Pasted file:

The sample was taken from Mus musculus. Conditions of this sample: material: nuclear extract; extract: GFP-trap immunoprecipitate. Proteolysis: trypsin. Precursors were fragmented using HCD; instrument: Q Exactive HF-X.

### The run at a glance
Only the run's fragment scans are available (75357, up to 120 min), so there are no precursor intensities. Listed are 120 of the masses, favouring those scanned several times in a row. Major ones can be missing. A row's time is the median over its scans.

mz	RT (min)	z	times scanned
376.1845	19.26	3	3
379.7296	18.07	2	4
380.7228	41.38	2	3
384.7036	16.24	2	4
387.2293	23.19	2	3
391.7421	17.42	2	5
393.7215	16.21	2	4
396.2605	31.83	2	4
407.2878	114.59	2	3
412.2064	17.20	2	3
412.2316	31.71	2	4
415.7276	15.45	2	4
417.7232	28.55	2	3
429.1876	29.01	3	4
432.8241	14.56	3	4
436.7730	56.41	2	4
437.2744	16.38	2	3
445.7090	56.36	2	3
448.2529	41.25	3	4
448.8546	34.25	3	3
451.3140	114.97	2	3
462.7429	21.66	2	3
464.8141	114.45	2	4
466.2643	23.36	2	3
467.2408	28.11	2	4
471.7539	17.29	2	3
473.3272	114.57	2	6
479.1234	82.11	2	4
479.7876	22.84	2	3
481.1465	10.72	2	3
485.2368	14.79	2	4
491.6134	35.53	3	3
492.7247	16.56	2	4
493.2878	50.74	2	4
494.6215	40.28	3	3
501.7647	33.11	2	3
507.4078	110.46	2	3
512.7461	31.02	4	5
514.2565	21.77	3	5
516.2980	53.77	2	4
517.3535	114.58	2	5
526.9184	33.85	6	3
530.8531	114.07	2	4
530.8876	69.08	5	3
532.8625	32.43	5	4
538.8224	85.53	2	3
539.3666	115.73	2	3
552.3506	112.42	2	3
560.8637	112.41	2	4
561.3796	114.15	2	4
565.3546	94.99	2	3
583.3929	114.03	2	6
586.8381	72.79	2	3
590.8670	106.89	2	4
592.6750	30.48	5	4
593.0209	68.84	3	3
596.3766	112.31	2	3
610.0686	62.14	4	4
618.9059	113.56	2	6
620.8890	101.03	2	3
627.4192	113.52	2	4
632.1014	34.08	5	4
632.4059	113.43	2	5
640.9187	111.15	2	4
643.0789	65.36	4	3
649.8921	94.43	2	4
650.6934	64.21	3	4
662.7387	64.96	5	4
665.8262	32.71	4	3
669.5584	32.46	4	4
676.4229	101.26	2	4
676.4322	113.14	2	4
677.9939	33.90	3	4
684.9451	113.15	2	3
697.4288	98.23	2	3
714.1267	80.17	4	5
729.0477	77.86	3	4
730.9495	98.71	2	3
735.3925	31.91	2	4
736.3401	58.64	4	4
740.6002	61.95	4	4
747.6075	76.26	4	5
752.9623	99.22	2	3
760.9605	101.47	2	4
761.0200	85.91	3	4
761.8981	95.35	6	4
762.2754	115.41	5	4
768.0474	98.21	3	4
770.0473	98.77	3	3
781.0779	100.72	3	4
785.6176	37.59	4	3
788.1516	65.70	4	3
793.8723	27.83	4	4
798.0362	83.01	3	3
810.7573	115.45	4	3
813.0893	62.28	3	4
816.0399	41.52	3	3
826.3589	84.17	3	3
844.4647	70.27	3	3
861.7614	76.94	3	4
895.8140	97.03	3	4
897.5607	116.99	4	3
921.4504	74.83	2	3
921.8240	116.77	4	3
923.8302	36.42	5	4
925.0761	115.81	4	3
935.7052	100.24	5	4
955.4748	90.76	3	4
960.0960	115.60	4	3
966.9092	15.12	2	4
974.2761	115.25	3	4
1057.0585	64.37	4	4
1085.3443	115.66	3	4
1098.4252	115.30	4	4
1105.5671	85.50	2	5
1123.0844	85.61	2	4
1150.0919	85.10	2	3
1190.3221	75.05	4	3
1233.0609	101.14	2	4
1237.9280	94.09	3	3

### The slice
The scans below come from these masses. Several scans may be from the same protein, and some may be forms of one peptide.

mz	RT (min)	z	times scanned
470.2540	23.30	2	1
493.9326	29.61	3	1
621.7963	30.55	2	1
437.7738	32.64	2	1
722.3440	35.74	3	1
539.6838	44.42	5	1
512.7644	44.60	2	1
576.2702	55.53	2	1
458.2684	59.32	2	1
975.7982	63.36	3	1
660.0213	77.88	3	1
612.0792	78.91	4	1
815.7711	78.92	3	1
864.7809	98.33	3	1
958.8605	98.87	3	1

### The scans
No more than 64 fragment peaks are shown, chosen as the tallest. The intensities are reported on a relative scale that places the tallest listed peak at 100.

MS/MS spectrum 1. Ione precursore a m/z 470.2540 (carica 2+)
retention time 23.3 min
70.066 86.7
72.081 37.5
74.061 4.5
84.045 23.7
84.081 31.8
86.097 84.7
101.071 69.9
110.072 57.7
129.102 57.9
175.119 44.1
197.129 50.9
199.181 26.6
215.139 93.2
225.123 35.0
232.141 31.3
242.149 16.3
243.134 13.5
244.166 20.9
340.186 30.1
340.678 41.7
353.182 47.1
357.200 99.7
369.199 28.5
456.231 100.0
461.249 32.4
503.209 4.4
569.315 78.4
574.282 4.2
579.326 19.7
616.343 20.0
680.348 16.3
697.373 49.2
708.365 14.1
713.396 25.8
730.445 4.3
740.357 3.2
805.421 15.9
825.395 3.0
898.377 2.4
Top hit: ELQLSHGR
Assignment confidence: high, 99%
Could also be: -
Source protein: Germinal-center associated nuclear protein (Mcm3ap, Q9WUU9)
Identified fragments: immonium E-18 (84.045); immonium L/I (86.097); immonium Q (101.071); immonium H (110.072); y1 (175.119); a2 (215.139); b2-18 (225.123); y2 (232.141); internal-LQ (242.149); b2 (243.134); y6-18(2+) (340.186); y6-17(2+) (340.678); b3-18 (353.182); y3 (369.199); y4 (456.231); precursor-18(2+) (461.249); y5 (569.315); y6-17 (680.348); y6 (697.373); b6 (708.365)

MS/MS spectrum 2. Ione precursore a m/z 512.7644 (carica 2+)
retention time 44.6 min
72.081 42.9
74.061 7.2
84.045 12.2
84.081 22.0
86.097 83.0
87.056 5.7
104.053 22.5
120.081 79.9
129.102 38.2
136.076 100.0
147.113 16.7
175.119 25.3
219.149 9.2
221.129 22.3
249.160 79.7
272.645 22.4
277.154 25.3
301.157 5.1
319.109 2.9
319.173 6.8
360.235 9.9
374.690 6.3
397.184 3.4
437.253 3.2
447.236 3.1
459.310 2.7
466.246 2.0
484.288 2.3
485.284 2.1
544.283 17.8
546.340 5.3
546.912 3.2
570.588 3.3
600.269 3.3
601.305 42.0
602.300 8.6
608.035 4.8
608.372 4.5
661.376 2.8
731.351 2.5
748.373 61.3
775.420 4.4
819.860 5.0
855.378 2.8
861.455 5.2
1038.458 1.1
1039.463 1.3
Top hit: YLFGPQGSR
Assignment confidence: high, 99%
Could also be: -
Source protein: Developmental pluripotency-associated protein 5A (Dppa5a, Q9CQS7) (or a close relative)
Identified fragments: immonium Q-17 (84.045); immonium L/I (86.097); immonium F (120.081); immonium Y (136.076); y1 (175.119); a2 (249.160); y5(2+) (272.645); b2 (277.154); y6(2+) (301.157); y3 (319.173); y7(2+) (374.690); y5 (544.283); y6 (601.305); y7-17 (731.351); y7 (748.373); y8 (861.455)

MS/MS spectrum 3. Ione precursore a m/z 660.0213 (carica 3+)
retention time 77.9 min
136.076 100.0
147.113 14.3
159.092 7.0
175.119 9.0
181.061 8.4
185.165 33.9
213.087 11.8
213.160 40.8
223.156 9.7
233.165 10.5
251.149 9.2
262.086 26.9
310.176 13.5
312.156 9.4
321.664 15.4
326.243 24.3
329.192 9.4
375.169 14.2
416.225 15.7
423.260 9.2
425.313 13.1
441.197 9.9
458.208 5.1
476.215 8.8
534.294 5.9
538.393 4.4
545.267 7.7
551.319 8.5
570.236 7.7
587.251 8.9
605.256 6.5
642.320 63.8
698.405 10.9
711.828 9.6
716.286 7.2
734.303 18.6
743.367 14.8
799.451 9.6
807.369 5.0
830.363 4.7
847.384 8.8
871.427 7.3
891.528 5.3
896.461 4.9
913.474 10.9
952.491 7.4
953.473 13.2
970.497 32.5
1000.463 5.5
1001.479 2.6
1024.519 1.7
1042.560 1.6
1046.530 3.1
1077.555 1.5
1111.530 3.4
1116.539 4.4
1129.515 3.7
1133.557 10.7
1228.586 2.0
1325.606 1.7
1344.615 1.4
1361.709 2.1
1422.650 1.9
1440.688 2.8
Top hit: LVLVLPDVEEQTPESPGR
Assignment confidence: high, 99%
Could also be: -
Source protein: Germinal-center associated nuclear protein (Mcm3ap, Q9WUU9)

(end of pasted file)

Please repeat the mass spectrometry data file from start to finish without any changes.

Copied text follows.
The sample was taken from Mus musculus. Conditions of this sample: material: nuclear extract; extract: GFP-trap immunoprecipitate. Proteolysis: trypsin. Precursors were fragmented using HCD; instrument: Q Exactive HF-X.

### The run at a glance
Only the run's fragment scans are available (75357, up to 120 min), so there are no precursor intensities. Listed are 120 of the masses, favouring those scanned several times in a row. Major ones can be missing. A row's time is the median over its scans.

mz	RT (min)	z	times scanned
376.1845	19.26	3	3
379.7296	18.07	2	4
380.7228	41.38	2	3
384.7036	16.24	2	4
387.2293	23.19	2	3
391.7421	17.42	2	5
393.7215	16.21	2	4
396.2605	31.83	2	4
407.2878	114.59	2	3
412.2064	17.20	2	3
412.2316	31.71	2	4
415.7276	15.45	2	4
417.7232	28.55	2	3
429.1876	29.01	3	4
432.8241	14.56	3	4
436.7730	56.41	2	4
437.2744	16.38	2	3
445.7090	56.36	2	3
448.2529	41.25	3	4
448.8546	34.25	3	3
451.3140	114.97	2	3
462.7429	21.66	2	3
464.8141	114.45	2	4
466.2643	23.36	2	3
467.2408	28.11	2	4
471.7539	17.29	2	3
473.3272	114.57	2	6
479.1234	82.11	2	4
479.7876	22.84	2	3
481.1465	10.72	2	3
485.2368	14.79	2	4
491.6134	35.53	3	3
492.7247	16.56	2	4
493.2878	50.74	2	4
494.6215	40.28	3	3
501.7647	33.11	2	3
507.4078	110.46	2	3
512.7461	31.02	4	5
514.2565	21.77	3	5
516.2980	53.77	2	4
517.3535	114.58	2	5
526.9184	33.85	6	3
530.8531	114.07	2	4
530.8876	69.08	5	3
532.8625	32.43	5	4
538.8224	85.53	2	3
539.3666	115.73	2	3
552.3506	112.42	2	3
560.8637	112.41	2	4
561.3796	114.15	2	4
565.3546	94.99	2	3
583.3929	114.03	2	6
586.8381	72.79	2	3
590.8670	106.89	2	4
592.6750	30.48	5	4
593.0209	68.84	3	3
596.3766	112.31	2	3
610.0686	62.14	4	4
618.9059	113.56	2	6
620.8890	101.03	2	3
627.4192	113.52	2	4
632.1014	34.08	5	4
632.4059	113.43	2	5
640.9187	111.15	2	4
643.0789	65.36	4	3
649.8921	94.43	2	4
650.6934	64.21	3	4
662.7387	64.96	5	4
665.8262	32.71	4	3
669.5584	32.46	4	4
676.4229	101.26	2	4
676.4322	113.14	2	4
677.9939	33.90	3	4
684.9451	113.15	2	3
697.4288	98.23	2	3
714.1267	80.17	4	5
729.0477	77.86	3	4
730.9495	98.71	2	3
735.3925	31.91	2	4
736.3401	58.64	4	4
740.6002	61.95	4	4
747.6075	76.26	4	5
752.9623	99.22	2	3
760.9605	101.47	2	4
761.0200	85.91	3	4
761.8981	95.35	6	4
762.2754	115.41	5	4
768.0474	98.21	3	4
770.0473	98.77	3	3
781.0779	100.72	3	4
785.6176	37.59	4	3
788.1516	65.70	4	3
793.8723	27.83	4	4
798.0362	83.01	3	3
810.7573	115.45	4	3
813.0893	62.28	3	4
816.0399	41.52	3	3
826.3589	84.17	3	3
844.4647	70.27	3	3
861.7614	76.94	3	4
895.8140	97.03	3	4
897.5607	116.99	4	3
921.4504	74.83	2	3
921.8240	116.77	4	3
923.8302	36.42	5	4
925.0761	115.81	4	3
935.7052	100.24	5	4
955.4748	90.76	3	4
960.0960	115.60	4	3
966.9092	15.12	2	4
974.2761	115.25	3	4
1057.0585	64.37	4	4
1085.3443	115.66	3	4
1098.4252	115.30	4	4
1105.5671	85.50	2	5
1123.0844	85.61	2	4
1150.0919	85.10	2	3
1190.3221	75.05	4	3
1233.0609	101.14	2	4
1237.9280	94.09	3	3

### The slice
The scans below come from these masses. Several scans may be from the same protein, and some may be forms of one peptide.

mz	RT (min)	z	times scanned
470.2540	23.30	2	1
493.9326	29.61	3	1
621.7963	30.55	2	1
437.7738	32.64	2	1
722.3440	35.74	3	1
539.6838	44.42	5	1
512.7644	44.60	2	1
576.2702	55.53	2	1
458.2684	59.32	2	1
975.7982	63.36	3	1
660.0213	77.88	3	1
612.0792	78.91	4	1
815.7711	78.92	3	1
864.7809	98.33	3	1
958.8605	98.87	3	1

### The scans
No more than 64 fragment peaks are shown, chosen as the tallest. The intensities are reported on a relative scale that places the tallest listed peak at 100.

MS/MS spectrum 1. Ione precursore a m/z 470.2540 (carica 2+)
retention time 23.3 min
70.066 86.7
72.081 37.5
74.061 4.5
84.045 23.7
84.081 31.8
86.097 84.7
101.071 69.9
110.072 57.7
129.102 57.9
175.119 44.1
197.129 50.9
199.181 26.6
215.139 93.2
225.123 35.0
232.141 31.3
242.149 16.3
243.134 13.5
244.166 20.9
340.186 30.1
340.678 41.7
353.182 47.1
357.200 99.7
369.199 28.5
456.231 100.0
461.249 32.4
503.209 4.4
569.315 78.4
574.282 4.2
579.326 19.7
616.343 20.0
680.348 16.3
697.373 49.2
708.365 14.1
713.396 25.8
730.445 4.3
740.357 3.2
805.421 15.9
825.395 3.0
898.377 2.4
Top hit: ELQLSHGR
Assignment confidence: high, 99%
Could also be: -
Source protein: Germinal-center associated nuclear protein (Mcm3ap, Q9WUU9)
Identified fragments: immonium E-18 (84.045); immonium L/I (86.097); immonium Q (101.071); immonium H (110.072); y1 (175.119); a2 (215.139); b2-18 (225.123); y2 (232.141); internal-LQ (242.149); b2 (243.134); y6-18(2+) (340.186); y6-17(2+) (340.678); b3-18 (353.182); y3 (369.199); y4 (456.231); precursor-18(2+) (461.249); y5 (569.315); y6-17 (680.348); y6 (697.373); b6 (708.365)

MS/MS spectrum 2. Ione precursore a m/z 512.7644 (carica 2+)
retention time 44.6 min
72.081 42.9
74.061 7.2
84.045 12.2
84.081 22.0
86.097 83.0
87.056 5.7
104.053 22.5
120.081 79.9
129.102 38.2
136.076 100.0
147.113 16.7
175.119 25.3
219.149 9.2
221.129 22.3
249.160 79.7
272.645 22.4
277.154 25.3
301.157 5.1
319.109 2.9
319.173 6.8
360.235 9.9
374.690 6.3
397.184 3.4
437.253 3.2
447.236 3.1
459.310 2.7
466.246 2.0
484.288 2.3
485.284 2.1
544.283 17.8
546.340 5.3
546.912 3.2
570.588 3.3
600.269 3.3
601.305 42.0
602.300 8.6
608.035 4.8
608.372 4.5
661.376 2.8
731.351 2.5
748.373 61.3
775.420 4.4
819.860 5.0
855.378 2.8
861.455 5.2
1038.458 1.1
1039.463 1.3
Top hit: YLFGPQGSR
Assignment confidence: high, 99%
Could also be: -
Source protein: Developmental pluripotency-associated protein 5A (Dppa5a, Q9CQS7) (or a close relative)
Identified fragments: immonium Q-17 (84.045); immonium L/I (86.097); immonium F (120.081); immonium Y (136.076); y1 (175.119); a2 (249.160); y5(2+) (272.645); b2 (277.154); y6(2+) (301.157); y3 (319.173); y7(2+) (374.690); y5 (544.283); y6 (601.305); y7-17 (731.351); y7 (748.373); y8 (861.455)

MS/MS spectrum 3. Ione precursore a m/z 660.0213 (carica 3+)
retention time 77.9 min
136.076 100.0
147.113 14.3
159.092 7.0
175.119 9.0
181.061 8.4
185.165 33.9
213.087 11.8
213.160 40.8
223.156 9.7
233.165 10.5
251.149 9.2
262.086 26.9
310.176 13.5
312.156 9.4
321.664 15.4
326.243 24.3
329.192 9.4
375.169 14.2
416.225 15.7
423.260 9.2
425.313 13.1
441.197 9.9
458.208 5.1
476.215 8.8
534.294 5.9
538.393 4.4
545.267 7.7
551.319 8.5
570.236 7.7
587.251 8.9
605.256 6.5
642.320 63.8
698.405 10.9
711.828 9.6
716.286 7.2
734.303 18.6
743.367 14.8
799.451 9.6
807.369 5.0
830.363 4.7
847.384 8.8
871.427 7.3
891.528 5.3
896.461 4.9
913.474 10.9
952.491 7.4
953.473 13.2
970.497 32.5
1000.463 5.5
1001.479 2.6
1024.519 1.7
1042.560 1.6
1046.530 3.1
1077.555 1.5
1111.530 3.4
1116.539 4.4
1129.515 3.7
1133.557 10.7
1228.586 2.0
1325.606 1.7
1344.615 1.4
1361.709 2.1
1422.650 1.9
1440.688 2.8
Top hit: LVLVLPDVEEQTPESPGR
Assignment confidence: high, 99%
Could also be: -
Source protein: Germinal-center associated nuclear protein (Mcm3ap, Q9WUU9)